There’s no restaurant, but your fantastic central location means there’s plenty to choose from locally: the concierge can help you make reservations before they leave at 6.30pm.
Help yourselves to free soft drinks and beer from the house fridge or make yourself a coffee from the Nespresso machine. If you like stronger stuff, stroll out to a bar or bring back a bottle of something for after-dinner drinks.
None – the Master and Deluxe rooms and Junior Suite have a kitchenette, and the others have a tray of tea-making kit and devilish tasty snacks. If you run out (unlikely) restock from the kitchen, which has a fridge full of drinks, and plenty of snacks.
Rome Fiumicino is roughly 50 minutes from Crossing Condotti; using public transport, the best way to reach the hotel is with the Leonardo Express (www.trenitalia.com). It takes 30 minutes to reach Termini train station, 2.5km from the hotel. From here, a taxi will cost €10–€15). The other option is hopping on the metro for three stops to Spagna. A taxi all the way from the airport is €40 plus €1 for each bag. From Ciampino, a taxi will cost €30 plus an extra euro for each bag. Terravision (www.terravision.eu) shuttles passengers from here to Termini.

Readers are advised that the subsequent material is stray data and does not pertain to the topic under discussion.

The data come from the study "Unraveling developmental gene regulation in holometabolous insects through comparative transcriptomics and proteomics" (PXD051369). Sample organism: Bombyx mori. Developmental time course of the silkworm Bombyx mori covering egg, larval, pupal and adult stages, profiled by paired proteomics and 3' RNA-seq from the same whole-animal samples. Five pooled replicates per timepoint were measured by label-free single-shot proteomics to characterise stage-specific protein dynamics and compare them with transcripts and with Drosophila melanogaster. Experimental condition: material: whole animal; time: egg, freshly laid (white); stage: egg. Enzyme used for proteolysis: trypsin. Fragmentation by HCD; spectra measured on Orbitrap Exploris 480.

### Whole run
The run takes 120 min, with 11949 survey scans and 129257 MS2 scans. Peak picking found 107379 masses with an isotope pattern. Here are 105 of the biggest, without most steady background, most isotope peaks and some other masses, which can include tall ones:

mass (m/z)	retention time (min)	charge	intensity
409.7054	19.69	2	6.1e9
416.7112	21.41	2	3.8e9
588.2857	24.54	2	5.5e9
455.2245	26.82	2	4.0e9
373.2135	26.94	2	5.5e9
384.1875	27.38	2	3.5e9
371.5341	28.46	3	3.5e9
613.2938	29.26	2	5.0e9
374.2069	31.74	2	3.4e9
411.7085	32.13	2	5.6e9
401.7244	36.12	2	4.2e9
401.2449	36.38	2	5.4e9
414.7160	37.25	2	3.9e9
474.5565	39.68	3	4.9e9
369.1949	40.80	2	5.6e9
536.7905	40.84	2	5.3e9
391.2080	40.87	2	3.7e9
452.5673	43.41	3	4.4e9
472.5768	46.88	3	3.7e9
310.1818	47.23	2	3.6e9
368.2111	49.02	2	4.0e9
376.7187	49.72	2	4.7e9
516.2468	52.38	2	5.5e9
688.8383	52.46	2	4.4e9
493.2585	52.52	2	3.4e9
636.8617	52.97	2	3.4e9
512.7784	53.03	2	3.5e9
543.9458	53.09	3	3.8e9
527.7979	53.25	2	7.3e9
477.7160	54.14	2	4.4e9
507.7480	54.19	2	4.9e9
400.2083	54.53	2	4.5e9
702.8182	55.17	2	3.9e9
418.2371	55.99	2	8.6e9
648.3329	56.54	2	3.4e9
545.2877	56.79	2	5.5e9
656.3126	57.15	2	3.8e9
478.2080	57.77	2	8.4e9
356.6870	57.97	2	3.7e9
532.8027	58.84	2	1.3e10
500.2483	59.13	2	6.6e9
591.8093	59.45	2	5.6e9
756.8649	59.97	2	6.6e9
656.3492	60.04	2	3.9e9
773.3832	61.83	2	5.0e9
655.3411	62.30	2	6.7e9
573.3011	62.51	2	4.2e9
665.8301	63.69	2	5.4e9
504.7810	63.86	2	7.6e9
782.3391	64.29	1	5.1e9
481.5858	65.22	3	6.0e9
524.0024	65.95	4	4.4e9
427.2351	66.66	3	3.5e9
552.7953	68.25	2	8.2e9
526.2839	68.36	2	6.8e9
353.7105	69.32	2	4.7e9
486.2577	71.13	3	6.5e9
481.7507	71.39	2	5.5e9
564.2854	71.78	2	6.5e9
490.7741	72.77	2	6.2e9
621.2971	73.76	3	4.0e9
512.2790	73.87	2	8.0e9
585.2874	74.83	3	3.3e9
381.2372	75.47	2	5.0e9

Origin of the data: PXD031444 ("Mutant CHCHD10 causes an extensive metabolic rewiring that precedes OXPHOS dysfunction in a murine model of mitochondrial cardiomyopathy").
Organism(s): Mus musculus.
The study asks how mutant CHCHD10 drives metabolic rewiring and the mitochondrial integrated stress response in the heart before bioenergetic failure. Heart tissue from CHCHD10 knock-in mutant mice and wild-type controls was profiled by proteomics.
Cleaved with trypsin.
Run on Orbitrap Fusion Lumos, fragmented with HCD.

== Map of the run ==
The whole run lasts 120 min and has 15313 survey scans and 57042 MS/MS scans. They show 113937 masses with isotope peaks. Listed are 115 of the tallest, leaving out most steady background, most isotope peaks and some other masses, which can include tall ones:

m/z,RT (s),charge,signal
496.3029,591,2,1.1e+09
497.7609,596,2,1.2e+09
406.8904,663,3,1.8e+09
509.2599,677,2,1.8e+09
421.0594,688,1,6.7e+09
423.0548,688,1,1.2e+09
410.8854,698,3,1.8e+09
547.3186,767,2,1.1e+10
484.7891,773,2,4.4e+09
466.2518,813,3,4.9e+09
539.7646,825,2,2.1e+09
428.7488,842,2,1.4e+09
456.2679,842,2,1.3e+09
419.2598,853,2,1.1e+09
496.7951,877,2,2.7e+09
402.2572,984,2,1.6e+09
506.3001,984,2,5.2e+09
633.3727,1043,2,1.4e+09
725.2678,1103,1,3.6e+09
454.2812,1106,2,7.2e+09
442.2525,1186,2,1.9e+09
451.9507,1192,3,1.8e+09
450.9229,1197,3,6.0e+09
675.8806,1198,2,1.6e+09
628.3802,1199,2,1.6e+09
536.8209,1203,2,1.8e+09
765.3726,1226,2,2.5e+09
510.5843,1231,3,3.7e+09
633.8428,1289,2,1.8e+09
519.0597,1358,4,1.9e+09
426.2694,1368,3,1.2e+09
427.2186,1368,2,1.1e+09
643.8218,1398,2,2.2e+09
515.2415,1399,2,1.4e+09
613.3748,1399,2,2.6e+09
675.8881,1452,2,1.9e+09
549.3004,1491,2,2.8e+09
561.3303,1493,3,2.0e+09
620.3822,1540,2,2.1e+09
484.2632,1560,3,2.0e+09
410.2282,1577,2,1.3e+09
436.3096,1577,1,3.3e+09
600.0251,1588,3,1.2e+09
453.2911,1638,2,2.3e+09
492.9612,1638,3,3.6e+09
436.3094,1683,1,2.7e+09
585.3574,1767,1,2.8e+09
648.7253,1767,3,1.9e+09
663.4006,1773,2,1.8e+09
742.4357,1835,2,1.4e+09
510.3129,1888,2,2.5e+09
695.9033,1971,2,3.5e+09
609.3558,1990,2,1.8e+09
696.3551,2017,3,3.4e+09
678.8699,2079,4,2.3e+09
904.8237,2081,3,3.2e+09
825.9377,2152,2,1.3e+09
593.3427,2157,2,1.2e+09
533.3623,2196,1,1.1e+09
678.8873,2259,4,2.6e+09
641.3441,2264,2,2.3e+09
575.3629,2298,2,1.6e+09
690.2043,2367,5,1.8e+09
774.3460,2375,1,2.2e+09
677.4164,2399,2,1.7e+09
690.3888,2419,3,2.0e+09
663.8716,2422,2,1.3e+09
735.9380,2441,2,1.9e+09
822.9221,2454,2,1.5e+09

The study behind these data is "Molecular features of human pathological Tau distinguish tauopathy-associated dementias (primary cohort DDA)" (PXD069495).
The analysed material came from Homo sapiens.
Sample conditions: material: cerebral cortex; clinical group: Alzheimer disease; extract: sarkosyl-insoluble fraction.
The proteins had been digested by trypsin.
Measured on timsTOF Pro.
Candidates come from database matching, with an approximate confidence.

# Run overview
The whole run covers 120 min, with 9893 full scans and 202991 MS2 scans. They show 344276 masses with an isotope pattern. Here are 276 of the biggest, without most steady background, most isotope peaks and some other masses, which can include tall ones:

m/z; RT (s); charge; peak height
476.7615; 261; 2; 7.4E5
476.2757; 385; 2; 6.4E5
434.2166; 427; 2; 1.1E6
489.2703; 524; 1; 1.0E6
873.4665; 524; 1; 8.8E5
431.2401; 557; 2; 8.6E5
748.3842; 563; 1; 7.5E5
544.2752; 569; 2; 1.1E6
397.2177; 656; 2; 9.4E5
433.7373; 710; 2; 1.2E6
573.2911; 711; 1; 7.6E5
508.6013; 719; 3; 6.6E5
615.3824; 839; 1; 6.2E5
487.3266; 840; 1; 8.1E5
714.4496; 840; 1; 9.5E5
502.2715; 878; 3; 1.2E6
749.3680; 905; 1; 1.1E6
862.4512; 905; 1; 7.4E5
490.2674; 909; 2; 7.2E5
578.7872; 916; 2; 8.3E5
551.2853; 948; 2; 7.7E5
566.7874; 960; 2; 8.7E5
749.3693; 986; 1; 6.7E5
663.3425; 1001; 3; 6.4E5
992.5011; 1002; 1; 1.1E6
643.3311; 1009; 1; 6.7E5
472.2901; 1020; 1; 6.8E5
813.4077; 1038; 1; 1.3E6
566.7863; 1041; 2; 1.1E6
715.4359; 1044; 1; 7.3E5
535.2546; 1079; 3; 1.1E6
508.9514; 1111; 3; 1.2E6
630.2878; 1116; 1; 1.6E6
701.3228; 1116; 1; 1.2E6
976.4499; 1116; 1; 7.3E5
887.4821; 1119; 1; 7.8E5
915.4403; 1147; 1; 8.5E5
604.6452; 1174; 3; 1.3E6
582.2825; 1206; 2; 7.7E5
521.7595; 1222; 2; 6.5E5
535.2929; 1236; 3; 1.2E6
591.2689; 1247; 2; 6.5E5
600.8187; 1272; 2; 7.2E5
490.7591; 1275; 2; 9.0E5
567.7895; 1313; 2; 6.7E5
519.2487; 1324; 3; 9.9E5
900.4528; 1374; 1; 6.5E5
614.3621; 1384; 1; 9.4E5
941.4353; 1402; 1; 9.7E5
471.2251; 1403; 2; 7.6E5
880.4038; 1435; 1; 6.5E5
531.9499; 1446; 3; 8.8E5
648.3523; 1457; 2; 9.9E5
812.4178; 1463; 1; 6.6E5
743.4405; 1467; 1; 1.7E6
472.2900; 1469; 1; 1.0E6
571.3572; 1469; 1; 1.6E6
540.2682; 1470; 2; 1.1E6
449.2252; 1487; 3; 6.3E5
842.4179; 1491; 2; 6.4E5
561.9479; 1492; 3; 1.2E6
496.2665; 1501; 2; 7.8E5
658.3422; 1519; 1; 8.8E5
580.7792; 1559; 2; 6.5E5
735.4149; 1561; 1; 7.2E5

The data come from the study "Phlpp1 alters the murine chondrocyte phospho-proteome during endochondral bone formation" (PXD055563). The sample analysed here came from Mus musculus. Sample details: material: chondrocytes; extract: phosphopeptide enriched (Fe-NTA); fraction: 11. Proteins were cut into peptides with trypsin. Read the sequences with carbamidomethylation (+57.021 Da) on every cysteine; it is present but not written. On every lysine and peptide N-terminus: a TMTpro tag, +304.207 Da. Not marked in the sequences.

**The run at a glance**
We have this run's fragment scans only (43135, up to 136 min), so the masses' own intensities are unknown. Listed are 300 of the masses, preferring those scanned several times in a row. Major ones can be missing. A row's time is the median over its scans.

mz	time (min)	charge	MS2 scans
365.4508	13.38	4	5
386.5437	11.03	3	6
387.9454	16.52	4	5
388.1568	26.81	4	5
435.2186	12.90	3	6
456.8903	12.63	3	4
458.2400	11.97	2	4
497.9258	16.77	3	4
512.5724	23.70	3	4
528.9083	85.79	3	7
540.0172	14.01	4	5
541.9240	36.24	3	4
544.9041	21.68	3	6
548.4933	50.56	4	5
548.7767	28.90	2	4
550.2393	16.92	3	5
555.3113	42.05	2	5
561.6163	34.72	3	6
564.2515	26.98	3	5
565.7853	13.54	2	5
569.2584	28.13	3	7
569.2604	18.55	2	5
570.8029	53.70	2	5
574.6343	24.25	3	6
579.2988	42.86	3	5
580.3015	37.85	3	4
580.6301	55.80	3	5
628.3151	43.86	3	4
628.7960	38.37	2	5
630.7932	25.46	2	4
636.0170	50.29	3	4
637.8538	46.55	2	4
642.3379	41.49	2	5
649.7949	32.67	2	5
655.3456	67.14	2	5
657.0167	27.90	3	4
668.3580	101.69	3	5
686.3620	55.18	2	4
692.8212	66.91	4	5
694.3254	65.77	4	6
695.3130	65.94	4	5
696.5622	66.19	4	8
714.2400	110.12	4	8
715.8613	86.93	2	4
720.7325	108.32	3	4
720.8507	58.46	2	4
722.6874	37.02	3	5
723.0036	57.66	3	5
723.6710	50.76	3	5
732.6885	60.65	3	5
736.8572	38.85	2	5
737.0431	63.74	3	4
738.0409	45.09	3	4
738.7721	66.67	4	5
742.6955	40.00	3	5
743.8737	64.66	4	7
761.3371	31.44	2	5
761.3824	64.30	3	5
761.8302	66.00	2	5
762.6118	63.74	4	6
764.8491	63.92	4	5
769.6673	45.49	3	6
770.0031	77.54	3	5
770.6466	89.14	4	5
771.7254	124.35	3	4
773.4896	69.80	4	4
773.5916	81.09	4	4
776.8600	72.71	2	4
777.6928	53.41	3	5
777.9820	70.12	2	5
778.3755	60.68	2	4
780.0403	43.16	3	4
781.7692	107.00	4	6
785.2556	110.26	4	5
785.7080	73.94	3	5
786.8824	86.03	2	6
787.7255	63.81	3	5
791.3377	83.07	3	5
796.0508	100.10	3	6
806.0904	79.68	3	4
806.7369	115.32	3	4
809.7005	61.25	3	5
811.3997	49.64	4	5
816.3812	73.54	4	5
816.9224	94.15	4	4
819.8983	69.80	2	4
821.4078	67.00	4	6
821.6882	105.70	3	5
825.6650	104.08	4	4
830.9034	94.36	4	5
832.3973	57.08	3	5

Crossing Condotti is on Piazza di Spagna, close to the Spagna metro stop. From here, it is only three stops (line A) to Termini, Rome’s main station, which is served by many lines to other regions of Italy; see Trenitalia (www.trenitalia.com) for details.
Driving in this city-central location may be tricky: there's no parking at the hotel, and it's in a restricted zone, with access denied between 8am and 6pm. Parking is available close by at Parcheggio Villa Borghese (+39 06 322 5934) and Parcheggio Ludovisi (+39 06 474 0632, 1.5km from the hotel.
Worth getting out of bed for